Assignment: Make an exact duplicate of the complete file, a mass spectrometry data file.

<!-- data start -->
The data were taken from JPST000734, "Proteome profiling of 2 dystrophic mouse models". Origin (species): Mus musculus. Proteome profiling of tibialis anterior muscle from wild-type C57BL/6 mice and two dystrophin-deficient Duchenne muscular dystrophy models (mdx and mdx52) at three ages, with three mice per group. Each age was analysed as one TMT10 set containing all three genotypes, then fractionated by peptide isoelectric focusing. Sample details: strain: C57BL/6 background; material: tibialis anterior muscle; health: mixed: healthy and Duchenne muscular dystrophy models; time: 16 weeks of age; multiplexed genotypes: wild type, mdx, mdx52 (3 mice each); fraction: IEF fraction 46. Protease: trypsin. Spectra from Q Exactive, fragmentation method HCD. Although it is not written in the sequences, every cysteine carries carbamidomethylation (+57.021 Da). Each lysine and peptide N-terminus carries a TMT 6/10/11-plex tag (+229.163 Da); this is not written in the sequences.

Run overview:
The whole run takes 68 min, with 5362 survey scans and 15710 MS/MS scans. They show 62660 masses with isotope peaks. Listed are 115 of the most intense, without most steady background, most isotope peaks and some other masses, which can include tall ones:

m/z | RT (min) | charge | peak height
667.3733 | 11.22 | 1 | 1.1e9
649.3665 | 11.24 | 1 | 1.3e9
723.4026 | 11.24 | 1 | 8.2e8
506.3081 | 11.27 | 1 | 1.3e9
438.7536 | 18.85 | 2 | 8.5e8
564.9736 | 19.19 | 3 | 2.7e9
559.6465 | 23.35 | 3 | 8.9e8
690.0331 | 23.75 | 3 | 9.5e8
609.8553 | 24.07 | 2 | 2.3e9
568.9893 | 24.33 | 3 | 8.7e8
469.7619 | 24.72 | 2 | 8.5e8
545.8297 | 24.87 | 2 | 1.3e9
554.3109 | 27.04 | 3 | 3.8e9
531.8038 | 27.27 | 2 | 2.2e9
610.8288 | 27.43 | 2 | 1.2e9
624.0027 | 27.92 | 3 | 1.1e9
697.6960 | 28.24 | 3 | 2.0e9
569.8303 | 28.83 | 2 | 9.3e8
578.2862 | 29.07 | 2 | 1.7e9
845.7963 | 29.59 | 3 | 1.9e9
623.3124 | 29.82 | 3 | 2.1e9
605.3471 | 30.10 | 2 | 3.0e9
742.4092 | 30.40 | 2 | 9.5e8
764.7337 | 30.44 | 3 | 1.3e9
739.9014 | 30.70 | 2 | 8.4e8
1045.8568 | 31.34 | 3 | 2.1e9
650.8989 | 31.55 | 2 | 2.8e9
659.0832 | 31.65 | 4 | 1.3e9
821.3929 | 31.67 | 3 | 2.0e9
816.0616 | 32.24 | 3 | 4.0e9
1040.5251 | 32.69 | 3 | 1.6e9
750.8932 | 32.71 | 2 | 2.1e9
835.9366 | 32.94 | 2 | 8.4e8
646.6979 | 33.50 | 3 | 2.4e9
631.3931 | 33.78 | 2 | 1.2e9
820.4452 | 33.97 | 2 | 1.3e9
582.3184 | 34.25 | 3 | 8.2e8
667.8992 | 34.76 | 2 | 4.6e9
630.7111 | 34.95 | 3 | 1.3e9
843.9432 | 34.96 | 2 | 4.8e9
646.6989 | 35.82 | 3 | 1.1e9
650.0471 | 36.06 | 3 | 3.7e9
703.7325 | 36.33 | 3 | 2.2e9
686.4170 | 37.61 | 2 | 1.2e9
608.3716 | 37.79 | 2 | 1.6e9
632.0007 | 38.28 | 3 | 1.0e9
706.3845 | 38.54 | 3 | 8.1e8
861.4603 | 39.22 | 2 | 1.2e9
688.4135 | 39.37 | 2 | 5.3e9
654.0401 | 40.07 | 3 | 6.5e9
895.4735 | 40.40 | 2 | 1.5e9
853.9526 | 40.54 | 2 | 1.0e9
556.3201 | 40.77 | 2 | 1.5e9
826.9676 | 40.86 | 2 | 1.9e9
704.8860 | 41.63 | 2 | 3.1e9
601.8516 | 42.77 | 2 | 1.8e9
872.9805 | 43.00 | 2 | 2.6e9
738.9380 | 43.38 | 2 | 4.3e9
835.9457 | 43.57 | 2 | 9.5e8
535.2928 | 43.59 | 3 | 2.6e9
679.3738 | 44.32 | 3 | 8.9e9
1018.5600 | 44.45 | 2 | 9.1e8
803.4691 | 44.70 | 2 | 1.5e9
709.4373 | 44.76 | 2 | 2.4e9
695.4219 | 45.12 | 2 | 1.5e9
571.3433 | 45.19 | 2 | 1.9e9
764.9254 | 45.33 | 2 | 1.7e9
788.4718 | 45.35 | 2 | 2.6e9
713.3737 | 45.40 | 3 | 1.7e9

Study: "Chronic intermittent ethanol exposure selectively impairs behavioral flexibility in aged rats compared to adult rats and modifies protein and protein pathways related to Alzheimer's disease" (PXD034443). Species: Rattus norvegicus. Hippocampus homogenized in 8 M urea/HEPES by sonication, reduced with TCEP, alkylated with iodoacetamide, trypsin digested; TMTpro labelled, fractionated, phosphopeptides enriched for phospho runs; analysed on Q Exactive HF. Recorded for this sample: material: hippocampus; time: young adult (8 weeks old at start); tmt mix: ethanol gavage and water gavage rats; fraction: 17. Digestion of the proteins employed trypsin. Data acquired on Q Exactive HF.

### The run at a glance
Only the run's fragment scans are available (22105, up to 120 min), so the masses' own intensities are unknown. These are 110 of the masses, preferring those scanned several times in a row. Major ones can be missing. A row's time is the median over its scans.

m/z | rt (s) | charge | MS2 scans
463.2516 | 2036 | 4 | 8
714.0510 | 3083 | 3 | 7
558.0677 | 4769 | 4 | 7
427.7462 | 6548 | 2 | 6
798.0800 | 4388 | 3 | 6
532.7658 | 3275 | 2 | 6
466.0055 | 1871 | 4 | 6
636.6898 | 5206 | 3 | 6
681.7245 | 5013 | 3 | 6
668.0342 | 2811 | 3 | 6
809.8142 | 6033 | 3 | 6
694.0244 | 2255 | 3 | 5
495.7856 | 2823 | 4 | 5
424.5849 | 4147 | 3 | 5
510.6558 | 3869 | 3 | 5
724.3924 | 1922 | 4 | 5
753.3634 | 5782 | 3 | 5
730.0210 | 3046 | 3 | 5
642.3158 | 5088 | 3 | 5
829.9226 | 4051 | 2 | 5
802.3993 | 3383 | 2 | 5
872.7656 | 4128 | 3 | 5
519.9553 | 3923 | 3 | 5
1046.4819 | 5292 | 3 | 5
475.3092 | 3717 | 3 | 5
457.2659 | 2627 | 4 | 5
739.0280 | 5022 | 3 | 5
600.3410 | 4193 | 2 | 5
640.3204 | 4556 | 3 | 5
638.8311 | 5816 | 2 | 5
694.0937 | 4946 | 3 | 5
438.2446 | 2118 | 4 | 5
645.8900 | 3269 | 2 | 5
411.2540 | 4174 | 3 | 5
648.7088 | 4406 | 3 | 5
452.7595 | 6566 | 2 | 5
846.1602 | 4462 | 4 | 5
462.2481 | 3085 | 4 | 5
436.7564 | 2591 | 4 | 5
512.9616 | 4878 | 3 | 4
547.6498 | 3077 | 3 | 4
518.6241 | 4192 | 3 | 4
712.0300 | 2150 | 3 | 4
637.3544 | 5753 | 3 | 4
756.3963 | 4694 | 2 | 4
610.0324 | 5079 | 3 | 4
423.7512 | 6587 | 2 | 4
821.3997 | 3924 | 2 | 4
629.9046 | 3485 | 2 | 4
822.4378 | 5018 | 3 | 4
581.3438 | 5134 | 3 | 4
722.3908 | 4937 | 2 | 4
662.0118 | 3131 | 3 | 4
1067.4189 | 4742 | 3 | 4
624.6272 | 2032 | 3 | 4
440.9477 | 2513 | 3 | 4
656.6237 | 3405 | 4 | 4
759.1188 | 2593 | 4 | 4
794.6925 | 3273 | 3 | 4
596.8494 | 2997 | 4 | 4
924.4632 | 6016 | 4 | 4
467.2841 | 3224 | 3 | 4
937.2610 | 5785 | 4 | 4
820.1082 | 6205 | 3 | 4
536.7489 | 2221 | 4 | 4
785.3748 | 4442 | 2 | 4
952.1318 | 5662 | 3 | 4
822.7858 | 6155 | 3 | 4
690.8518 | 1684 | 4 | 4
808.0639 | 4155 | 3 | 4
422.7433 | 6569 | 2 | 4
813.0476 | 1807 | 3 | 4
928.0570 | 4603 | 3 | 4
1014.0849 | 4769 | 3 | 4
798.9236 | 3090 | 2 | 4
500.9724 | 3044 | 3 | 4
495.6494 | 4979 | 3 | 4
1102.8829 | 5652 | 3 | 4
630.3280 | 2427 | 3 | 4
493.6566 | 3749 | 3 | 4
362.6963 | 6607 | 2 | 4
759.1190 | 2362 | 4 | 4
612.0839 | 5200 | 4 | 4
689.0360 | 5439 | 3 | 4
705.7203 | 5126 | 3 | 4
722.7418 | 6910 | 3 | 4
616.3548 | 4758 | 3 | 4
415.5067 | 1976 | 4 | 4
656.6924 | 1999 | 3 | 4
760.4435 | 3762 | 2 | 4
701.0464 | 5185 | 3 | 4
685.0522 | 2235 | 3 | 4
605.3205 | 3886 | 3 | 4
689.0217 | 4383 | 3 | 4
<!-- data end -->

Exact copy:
The data were taken from JPST000734, "Proteome profiling of 2 dystrophic mouse models". Origin (species): Mus musculus. Proteome profiling of tibialis anterior muscle from wild-type C57BL/6 mice and two dystrophin-deficient Duchenne muscular dystrophy models (mdx and mdx52) at three ages, with three mice per group. Each age was analysed as one TMT10 set containing all three genotypes, then fractionated by peptide isoelectric focusing. Sample details: strain: C57BL/6 background; material: tibialis anterior muscle; health: mixed: healthy and Duchenne muscular dystrophy models; time: 16 weeks of age; multiplexed genotypes: wild type, mdx, mdx52 (3 mice each); fraction: IEF fraction 46. Protease: trypsin. Spectra from Q Exactive, fragmentation method HCD. Although it is not written in the sequences, every cysteine carries carbamidomethylation (+57.021 Da). Each lysine and peptide N-terminus carries a TMT 6/10/11-plex tag (+229.163 Da); this is not written in the sequences.

Run overview:
The whole run takes 68 min, with 5362 survey scans and 15710 MS/MS scans. They show 62660 masses with isotope peaks. Listed are 115 of the most intense, without most steady background, most isotope peaks and some other masses, which can include tall ones:

m/z | RT (min) | charge | peak height
667.3733 | 11.22 | 1 | 1.1e9
649.3665 | 11.24 | 1 | 1.3e9
723.4026 | 11.24 | 1 | 8.2e8
506.3081 | 11.27 | 1 | 1.3e9
438.7536 | 18.85 | 2 | 8.5e8
564.9736 | 19.19 | 3 | 2.7e9
559.6465 | 23.35 | 3 | 8.9e8
690.0331 | 23.75 | 3 | 9.5e8
609.8553 | 24.07 | 2 | 2.3e9
568.9893 | 24.33 | 3 | 8.7e8
469.7619 | 24.72 | 2 | 8.5e8
545.8297 | 24.87 | 2 | 1.3e9
554.3109 | 27.04 | 3 | 3.8e9
531.8038 | 27.27 | 2 | 2.2e9
610.8288 | 27.43 | 2 | 1.2e9
624.0027 | 27.92 | 3 | 1.1e9
697.6960 | 28.24 | 3 | 2.0e9
569.8303 | 28.83 | 2 | 9.3e8
578.2862 | 29.07 | 2 | 1.7e9
845.7963 | 29.59 | 3 | 1.9e9
623.3124 | 29.82 | 3 | 2.1e9
605.3471 | 30.10 | 2 | 3.0e9
742.4092 | 30.40 | 2 | 9.5e8
764.7337 | 30.44 | 3 | 1.3e9
739.9014 | 30.70 | 2 | 8.4e8
1045.8568 | 31.34 | 3 | 2.1e9
650.8989 | 31.55 | 2 | 2.8e9
659.0832 | 31.65 | 4 | 1.3e9
821.3929 | 31.67 | 3 | 2.0e9
816.0616 | 32.24 | 3 | 4.0e9
1040.5251 | 32.69 | 3 | 1.6e9
750.8932 | 32.71 | 2 | 2.1e9
835.9366 | 32.94 | 2 | 8.4e8
646.6979 | 33.50 | 3 | 2.4e9
631.3931 | 33.78 | 2 | 1.2e9
820.4452 | 33.97 | 2 | 1.3e9
582.3184 | 34.25 | 3 | 8.2e8
667.8992 | 34.76 | 2 | 4.6e9
630.7111 | 34.95 | 3 | 1.3e9
843.9432 | 34.96 | 2 | 4.8e9
646.6989 | 35.82 | 3 | 1.1e9
650.0471 | 36.06 | 3 | 3.7e9
703.7325 | 36.33 | 3 | 2.2e9
686.4170 | 37.61 | 2 | 1.2e9
608.3716 | 37.79 | 2 | 1.6e9
632.0007 | 38.28 | 3 | 1.0e9
706.3845 | 38.54 | 3 | 8.1e8
861.4603 | 39.22 | 2 | 1.2e9
688.4135 | 39.37 | 2 | 5.3e9
654.0401 | 40.07 | 3 | 6.5e9
895.4735 | 40.40 | 2 | 1.5e9
853.9526 | 40.54 | 2 | 1.0e9
556.3201 | 40.77 | 2 | 1.5e9
826.9676 | 40.86 | 2 | 1.9e9
704.8860 | 41.63 | 2 | 3.1e9
601.8516 | 42.77 | 2 | 1.8e9
872.9805 | 43.00 | 2 | 2.6e9
738.9380 | 43.38 | 2 | 4.3e9
835.9457 | 43.57 | 2 | 9.5e8
535.2928 | 43.59 | 3 | 2.6e9
679.3738 | 44.32 | 3 | 8.9e9
1018.5600 | 44.45 | 2 | 9.1e8
803.4691 | 44.70 | 2 | 1.5e9
709.4373 | 44.76 | 2 | 2.4e9
695.4219 | 45.12 | 2 | 1.5e9
571.3433 | 45.19 | 2 | 1.9e9
764.9254 | 45.33 | 2 | 1.7e9
788.4718 | 45.35 | 2 | 2.6e9
713.3737 | 45.40 | 3 | 1.7e9

Study: "Chronic intermittent ethanol exposure selectively impairs behavioral flexibility in aged rats compared to adult rats and modifies protein and protein pathways related to Alzheimer's disease" (PXD034443). Species: Rattus norvegicus. Hippocampus homogenized in 8 M urea/HEPES by sonication, reduced with TCEP, alkylated with iodoacetamide, trypsin digested; TMTpro labelled, fractionated, phosphopeptides enriched for phospho runs; analysed on Q Exactive HF. Recorded for this sample: material: hippocampus; time: young adult (8 weeks old at start); tmt mix: ethanol gavage and water gavage rats; fraction: 17. Digestion of the proteins employed trypsin. Data acquired on Q Exactive HF.

### The run at a glance
Only the run's fragment scans are available (22105, up to 120 min), so the masses' own intensities are unknown. These are 110 of the masses, preferring those scanned several times in a row. Major ones can be missing. A row's time is the median over its scans.

m/z | rt (s) | charge | MS2 scans
463.2516 | 2036 | 4 | 8
714.0510 | 3083 | 3 | 7
558.0677 | 4769 | 4 | 7
427.7462 | 6548 | 2 | 6
798.0800 | 4388 | 3 | 6
532.7658 | 3275 | 2 | 6
466.0055 | 1871 | 4 | 6
636.6898 | 5206 | 3 | 6
681.7245 | 5013 | 3 | 6
668.0342 | 2811 | 3 | 6
809.8142 | 6033 | 3 | 6
694.0244 | 2255 | 3 | 5
495.7856 | 2823 | 4 | 5
424.5849 | 4147 | 3 | 5
510.6558 | 3869 | 3 | 5
724.3924 | 1922 | 4 | 5
753.3634 | 5782 | 3 | 5
730.0210 | 3046 | 3 | 5
642.3158 | 5088 | 3 | 5
829.9226 | 4051 | 2 | 5
802.3993 | 3383 | 2 | 5
872.7656 | 4128 | 3 | 5
519.9553 | 3923 | 3 | 5
1046.4819 | 5292 | 3 | 5
475.3092 | 3717 | 3 | 5
457.2659 | 2627 | 4 | 5
739.0280 | 5022 | 3 | 5
600.3410 | 4193 | 2 | 5
640.3204 | 4556 | 3 | 5
638.8311 | 5816 | 2 | 5
694.0937 | 4946 | 3 | 5
438.2446 | 2118 | 4 | 5
645.8900 | 3269 | 2 | 5
411.2540 | 4174 | 3 | 5
648.7088 | 4406 | 3 | 5
452.7595 | 6566 | 2 | 5
846.1602 | 4462 | 4 | 5
462.2481 | 3085 | 4 | 5
436.7564 | 2591 | 4 | 5
512.9616 | 4878 | 3 | 4
547.6498 | 3077 | 3 | 4
518.6241 | 4192 | 3 | 4
712.0300 | 2150 | 3 | 4
637.3544 | 5753 | 3 | 4
756.3963 | 4694 | 2 | 4
610.0324 | 5079 | 3 | 4
423.7512 | 6587 | 2 | 4
821.3997 | 3924 | 2 | 4
629.9046 | 3485 | 2 | 4
822.4378 | 5018 | 3 | 4
581.3438 | 5134 | 3 | 4
722.3908 | 4937 | 2 | 4
662.0118 | 3131 | 3 | 4
1067.4189 | 4742 | 3 | 4
624.6272 | 2032 | 3 | 4
440.9477 | 2513 | 3 | 4
656.6237 | 3405 | 4 | 4
759.1188 | 2593 | 4 | 4
794.6925 | 3273 | 3 | 4
596.8494 | 2997 | 4 | 4
924.4632 | 6016 | 4 | 4
467.2841 | 3224 | 3 | 4
937.2610 | 5785 | 4 | 4
820.1082 | 6205 | 3 | 4
536.7489 | 2221 | 4 | 4
785.3748 | 4442 | 2 | 4
952.1318 | 5662 | 3 | 4
822.7858 | 6155 | 3 | 4
690.8518 | 1684 | 4 | 4
808.0639 | 4155 | 3 | 4
422.7433 | 6569 | 2 | 4
813.0476 | 1807 | 3 | 4
928.0570 | 4603 | 3 | 4
1014.0849 | 4769 | 3 | 4
798.9236 | 3090 | 2 | 4
500.9724 | 3044 | 3 | 4
495.6494 | 4979 | 3 | 4
1102.8829 | 5652 | 3 | 4
630.3280 | 2427 | 3 | 4
493.6566 | 3749 | 3 | 4
362.6963 | 6607 | 2 | 4
759.1190 | 2362 | 4 | 4
612.0839 | 5200 | 4 | 4
689.0360 | 5439 | 3 | 4
705.7203 | 5126 | 3 | 4
722.7418 | 6910 | 3 | 4
616.3548 | 4758 | 3 | 4
415.5067 | 1976 | 4 | 4
656.6924 | 1999 | 3 | 4
760.4435 | 3762 | 2 | 4
701.0464 | 5185 | 3 | 4
685.0522 | 2235 | 3 | 4
605.3205 | 3886 | 3 | 4
689.0217 | 4383 | 3 | 4